In the midst of the devastating California drought, food and drink giant Nestle North America has been bottling and selling water from a national forest in Southern California, using a permit that expired more than 25 years ago, it has emerged.
Officials from the US Forest Service say they are looking into Nestle’s activities, after an investigation by the Desert Sun newspaper found that the company taps water from springs in Strawberry Canyon near San Bernadino, around 60 miles east of Los Angeles. A pipeline then takes the water across the national forest, to be transported by truck to a plant where it is bottled as Arrowhead Mountain Spring Water.
The company’s permit expired in 1988.
San Bernardino National Forest Supervisor Jody Noiron told the Desert Sun: “Now that it has been brought to my attention that the Nestle permit has been expired for so long, on top of the drought… it has gone to the top of the pile in terms of a program of work for our folks to work on.”
Officials said the permit renewal process would take at least 18 months and include an assessment of the environmental impacts of Nestle’s activities. During that time, the Forest Service will continue to allow the water bottling, potentially under new “interim conditions”.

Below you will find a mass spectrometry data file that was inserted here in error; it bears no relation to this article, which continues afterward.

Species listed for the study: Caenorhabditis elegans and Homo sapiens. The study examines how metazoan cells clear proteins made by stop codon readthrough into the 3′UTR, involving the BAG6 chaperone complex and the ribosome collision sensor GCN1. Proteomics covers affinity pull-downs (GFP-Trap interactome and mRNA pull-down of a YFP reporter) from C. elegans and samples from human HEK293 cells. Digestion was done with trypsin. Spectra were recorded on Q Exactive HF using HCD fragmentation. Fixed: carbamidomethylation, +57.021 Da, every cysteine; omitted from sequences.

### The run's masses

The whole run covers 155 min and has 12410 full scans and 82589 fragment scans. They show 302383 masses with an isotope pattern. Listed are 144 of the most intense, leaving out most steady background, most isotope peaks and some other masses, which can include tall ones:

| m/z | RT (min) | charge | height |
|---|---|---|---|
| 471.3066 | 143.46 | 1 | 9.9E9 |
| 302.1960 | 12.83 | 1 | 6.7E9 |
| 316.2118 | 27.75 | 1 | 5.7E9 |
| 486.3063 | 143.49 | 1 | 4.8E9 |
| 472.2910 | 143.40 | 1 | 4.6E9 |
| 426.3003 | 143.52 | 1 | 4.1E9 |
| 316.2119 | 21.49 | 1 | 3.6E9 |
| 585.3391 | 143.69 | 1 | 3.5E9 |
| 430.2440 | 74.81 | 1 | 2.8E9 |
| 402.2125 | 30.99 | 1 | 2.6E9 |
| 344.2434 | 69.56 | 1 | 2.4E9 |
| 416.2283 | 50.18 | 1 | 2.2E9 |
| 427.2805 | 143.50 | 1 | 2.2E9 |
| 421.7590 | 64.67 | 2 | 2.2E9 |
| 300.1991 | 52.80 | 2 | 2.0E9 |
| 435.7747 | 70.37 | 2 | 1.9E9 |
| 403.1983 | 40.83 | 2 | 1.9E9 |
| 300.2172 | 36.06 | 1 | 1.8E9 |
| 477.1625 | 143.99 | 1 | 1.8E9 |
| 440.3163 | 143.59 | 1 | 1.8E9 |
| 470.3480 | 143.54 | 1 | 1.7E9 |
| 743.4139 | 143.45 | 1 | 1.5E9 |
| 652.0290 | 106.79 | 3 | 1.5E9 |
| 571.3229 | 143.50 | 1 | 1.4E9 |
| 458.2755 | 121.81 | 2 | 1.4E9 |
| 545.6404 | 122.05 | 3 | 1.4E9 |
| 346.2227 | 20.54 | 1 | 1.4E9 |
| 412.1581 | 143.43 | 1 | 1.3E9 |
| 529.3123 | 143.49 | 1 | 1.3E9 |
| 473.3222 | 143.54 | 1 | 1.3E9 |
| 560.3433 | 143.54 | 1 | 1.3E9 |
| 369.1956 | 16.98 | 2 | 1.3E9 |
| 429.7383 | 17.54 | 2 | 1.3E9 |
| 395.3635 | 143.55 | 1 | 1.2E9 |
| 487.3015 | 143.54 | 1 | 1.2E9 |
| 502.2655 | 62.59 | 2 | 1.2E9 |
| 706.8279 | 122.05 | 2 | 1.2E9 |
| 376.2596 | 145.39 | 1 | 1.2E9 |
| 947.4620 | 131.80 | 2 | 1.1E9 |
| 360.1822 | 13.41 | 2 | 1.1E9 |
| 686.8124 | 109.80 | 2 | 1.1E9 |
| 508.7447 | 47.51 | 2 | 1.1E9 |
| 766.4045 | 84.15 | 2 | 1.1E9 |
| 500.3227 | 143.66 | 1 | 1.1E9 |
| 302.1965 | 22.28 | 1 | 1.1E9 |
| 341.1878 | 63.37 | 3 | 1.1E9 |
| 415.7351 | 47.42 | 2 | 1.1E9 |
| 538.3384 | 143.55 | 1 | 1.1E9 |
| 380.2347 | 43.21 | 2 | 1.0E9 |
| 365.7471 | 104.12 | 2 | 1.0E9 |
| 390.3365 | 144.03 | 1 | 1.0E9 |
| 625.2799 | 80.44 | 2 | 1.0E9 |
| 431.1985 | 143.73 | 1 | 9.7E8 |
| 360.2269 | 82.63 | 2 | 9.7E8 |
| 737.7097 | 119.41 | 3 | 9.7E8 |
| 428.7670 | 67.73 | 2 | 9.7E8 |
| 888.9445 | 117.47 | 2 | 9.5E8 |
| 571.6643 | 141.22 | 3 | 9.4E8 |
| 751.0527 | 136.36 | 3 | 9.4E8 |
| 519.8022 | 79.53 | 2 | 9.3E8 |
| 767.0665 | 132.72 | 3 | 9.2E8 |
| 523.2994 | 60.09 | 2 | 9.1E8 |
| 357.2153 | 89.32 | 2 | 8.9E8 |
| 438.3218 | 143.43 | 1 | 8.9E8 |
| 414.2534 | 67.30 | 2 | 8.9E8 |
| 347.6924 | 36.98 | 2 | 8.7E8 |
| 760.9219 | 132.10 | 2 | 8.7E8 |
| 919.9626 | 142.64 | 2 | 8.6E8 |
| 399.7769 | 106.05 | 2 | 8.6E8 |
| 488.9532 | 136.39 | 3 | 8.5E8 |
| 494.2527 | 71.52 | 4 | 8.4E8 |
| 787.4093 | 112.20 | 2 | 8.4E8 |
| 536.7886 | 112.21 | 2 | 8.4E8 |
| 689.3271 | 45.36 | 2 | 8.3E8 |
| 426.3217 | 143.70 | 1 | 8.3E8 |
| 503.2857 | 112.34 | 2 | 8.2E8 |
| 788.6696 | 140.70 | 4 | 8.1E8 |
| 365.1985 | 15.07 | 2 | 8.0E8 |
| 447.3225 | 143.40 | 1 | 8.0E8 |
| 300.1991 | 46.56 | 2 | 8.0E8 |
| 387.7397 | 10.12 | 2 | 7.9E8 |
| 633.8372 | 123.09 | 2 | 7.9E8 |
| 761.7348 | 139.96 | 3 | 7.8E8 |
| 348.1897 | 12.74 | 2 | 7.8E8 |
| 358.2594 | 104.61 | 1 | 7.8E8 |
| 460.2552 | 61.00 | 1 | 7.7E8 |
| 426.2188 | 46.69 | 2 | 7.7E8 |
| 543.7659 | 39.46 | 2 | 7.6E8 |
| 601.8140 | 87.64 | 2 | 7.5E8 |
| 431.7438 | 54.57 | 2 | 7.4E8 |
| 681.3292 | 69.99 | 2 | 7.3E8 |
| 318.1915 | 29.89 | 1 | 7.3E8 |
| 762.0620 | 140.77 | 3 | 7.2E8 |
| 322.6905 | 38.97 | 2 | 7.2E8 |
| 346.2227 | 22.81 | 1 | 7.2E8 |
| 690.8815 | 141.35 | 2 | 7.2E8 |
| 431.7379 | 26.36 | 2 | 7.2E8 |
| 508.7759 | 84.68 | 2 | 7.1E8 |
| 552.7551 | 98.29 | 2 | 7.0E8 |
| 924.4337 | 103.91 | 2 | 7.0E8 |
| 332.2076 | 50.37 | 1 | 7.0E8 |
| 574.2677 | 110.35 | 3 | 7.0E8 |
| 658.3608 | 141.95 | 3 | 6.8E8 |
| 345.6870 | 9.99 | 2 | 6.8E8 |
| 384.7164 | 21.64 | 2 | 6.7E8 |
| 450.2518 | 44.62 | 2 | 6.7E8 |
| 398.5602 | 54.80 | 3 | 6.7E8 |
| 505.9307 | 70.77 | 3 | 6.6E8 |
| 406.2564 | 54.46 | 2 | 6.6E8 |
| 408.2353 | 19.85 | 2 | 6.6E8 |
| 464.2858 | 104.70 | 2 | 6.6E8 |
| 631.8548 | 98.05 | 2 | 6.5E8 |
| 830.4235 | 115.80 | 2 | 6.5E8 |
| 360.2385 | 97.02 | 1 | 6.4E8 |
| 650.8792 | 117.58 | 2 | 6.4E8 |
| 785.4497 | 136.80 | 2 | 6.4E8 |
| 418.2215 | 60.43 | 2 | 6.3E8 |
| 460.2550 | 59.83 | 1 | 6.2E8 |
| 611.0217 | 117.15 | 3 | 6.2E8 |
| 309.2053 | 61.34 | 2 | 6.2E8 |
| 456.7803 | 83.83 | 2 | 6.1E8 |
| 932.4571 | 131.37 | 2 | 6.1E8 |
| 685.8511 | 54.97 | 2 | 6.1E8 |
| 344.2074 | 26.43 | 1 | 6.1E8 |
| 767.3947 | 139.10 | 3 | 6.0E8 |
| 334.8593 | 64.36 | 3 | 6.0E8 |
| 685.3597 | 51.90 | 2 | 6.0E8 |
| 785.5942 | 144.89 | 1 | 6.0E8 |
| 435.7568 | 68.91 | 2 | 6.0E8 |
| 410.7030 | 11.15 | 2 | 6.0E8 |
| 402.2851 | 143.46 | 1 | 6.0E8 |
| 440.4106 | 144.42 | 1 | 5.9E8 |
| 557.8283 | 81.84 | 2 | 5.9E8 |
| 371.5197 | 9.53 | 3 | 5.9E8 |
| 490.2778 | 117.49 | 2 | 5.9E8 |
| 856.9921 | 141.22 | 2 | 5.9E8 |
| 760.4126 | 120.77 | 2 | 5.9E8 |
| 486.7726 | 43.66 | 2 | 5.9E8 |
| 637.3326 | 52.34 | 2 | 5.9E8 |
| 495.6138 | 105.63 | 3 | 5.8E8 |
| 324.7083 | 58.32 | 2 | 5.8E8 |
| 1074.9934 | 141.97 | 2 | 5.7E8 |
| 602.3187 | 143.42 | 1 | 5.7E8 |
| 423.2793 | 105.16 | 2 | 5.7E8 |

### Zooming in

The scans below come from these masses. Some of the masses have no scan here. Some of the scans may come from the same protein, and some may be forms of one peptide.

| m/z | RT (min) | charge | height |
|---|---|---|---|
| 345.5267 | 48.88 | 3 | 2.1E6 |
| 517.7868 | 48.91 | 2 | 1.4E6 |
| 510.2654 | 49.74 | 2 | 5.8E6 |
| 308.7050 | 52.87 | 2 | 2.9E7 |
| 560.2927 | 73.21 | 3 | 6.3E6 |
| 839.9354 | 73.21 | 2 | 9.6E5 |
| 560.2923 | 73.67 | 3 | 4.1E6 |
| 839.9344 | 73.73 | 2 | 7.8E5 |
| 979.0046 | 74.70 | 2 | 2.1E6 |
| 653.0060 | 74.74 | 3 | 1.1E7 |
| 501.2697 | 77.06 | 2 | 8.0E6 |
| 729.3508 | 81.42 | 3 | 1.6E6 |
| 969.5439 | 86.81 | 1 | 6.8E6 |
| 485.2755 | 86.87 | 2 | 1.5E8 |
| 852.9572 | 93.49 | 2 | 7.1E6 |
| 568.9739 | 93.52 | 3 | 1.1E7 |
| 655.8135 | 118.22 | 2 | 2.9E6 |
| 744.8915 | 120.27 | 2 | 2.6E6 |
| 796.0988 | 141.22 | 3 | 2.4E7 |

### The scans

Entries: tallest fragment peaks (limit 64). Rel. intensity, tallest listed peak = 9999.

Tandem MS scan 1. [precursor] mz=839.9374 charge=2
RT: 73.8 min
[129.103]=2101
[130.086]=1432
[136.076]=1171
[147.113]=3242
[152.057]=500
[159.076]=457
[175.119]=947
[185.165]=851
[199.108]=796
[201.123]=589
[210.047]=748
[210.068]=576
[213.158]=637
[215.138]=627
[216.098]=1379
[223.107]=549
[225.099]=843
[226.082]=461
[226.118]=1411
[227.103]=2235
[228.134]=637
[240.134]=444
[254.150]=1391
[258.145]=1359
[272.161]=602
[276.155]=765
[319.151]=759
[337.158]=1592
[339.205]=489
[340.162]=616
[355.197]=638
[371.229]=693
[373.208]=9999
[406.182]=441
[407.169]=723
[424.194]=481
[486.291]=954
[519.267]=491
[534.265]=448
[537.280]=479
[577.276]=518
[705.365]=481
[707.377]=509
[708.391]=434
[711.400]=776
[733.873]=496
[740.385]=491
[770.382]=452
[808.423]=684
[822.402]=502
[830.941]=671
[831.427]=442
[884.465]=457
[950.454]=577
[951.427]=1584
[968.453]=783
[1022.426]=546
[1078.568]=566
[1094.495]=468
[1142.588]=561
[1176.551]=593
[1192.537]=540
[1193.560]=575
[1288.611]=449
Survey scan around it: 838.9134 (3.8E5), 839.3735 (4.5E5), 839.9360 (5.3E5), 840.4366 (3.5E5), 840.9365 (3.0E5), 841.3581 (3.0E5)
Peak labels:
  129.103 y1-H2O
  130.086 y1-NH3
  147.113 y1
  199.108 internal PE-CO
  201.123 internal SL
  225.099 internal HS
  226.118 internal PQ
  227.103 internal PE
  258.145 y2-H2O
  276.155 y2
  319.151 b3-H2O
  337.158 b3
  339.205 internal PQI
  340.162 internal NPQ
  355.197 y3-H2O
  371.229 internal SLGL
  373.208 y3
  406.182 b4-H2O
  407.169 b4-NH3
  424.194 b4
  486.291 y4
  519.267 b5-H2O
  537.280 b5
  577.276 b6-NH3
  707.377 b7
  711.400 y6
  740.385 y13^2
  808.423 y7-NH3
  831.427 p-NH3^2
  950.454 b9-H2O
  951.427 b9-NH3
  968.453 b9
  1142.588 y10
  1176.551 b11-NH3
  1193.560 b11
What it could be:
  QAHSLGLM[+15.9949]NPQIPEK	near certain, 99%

More than 135,000 people have already signed a petition started by environmental campaigners, criticising Nestle. “While California is facing record drought conditions, it is unconscionable that Nestle would continue to bottle the state's precious water, export it, and sell it for profit,” the petition reads.
Yet the company, which is the largest producer of bottled water in the US, said its total water consumption in California in 2014 was a little over 700 million gallons, about the same amount as it takes to water two golf courses. In a statement, the firm said: “While responsible management is expected and essential, bottled water is such a small user that to focus on our industry as a material concern in water policy debates is misguided.”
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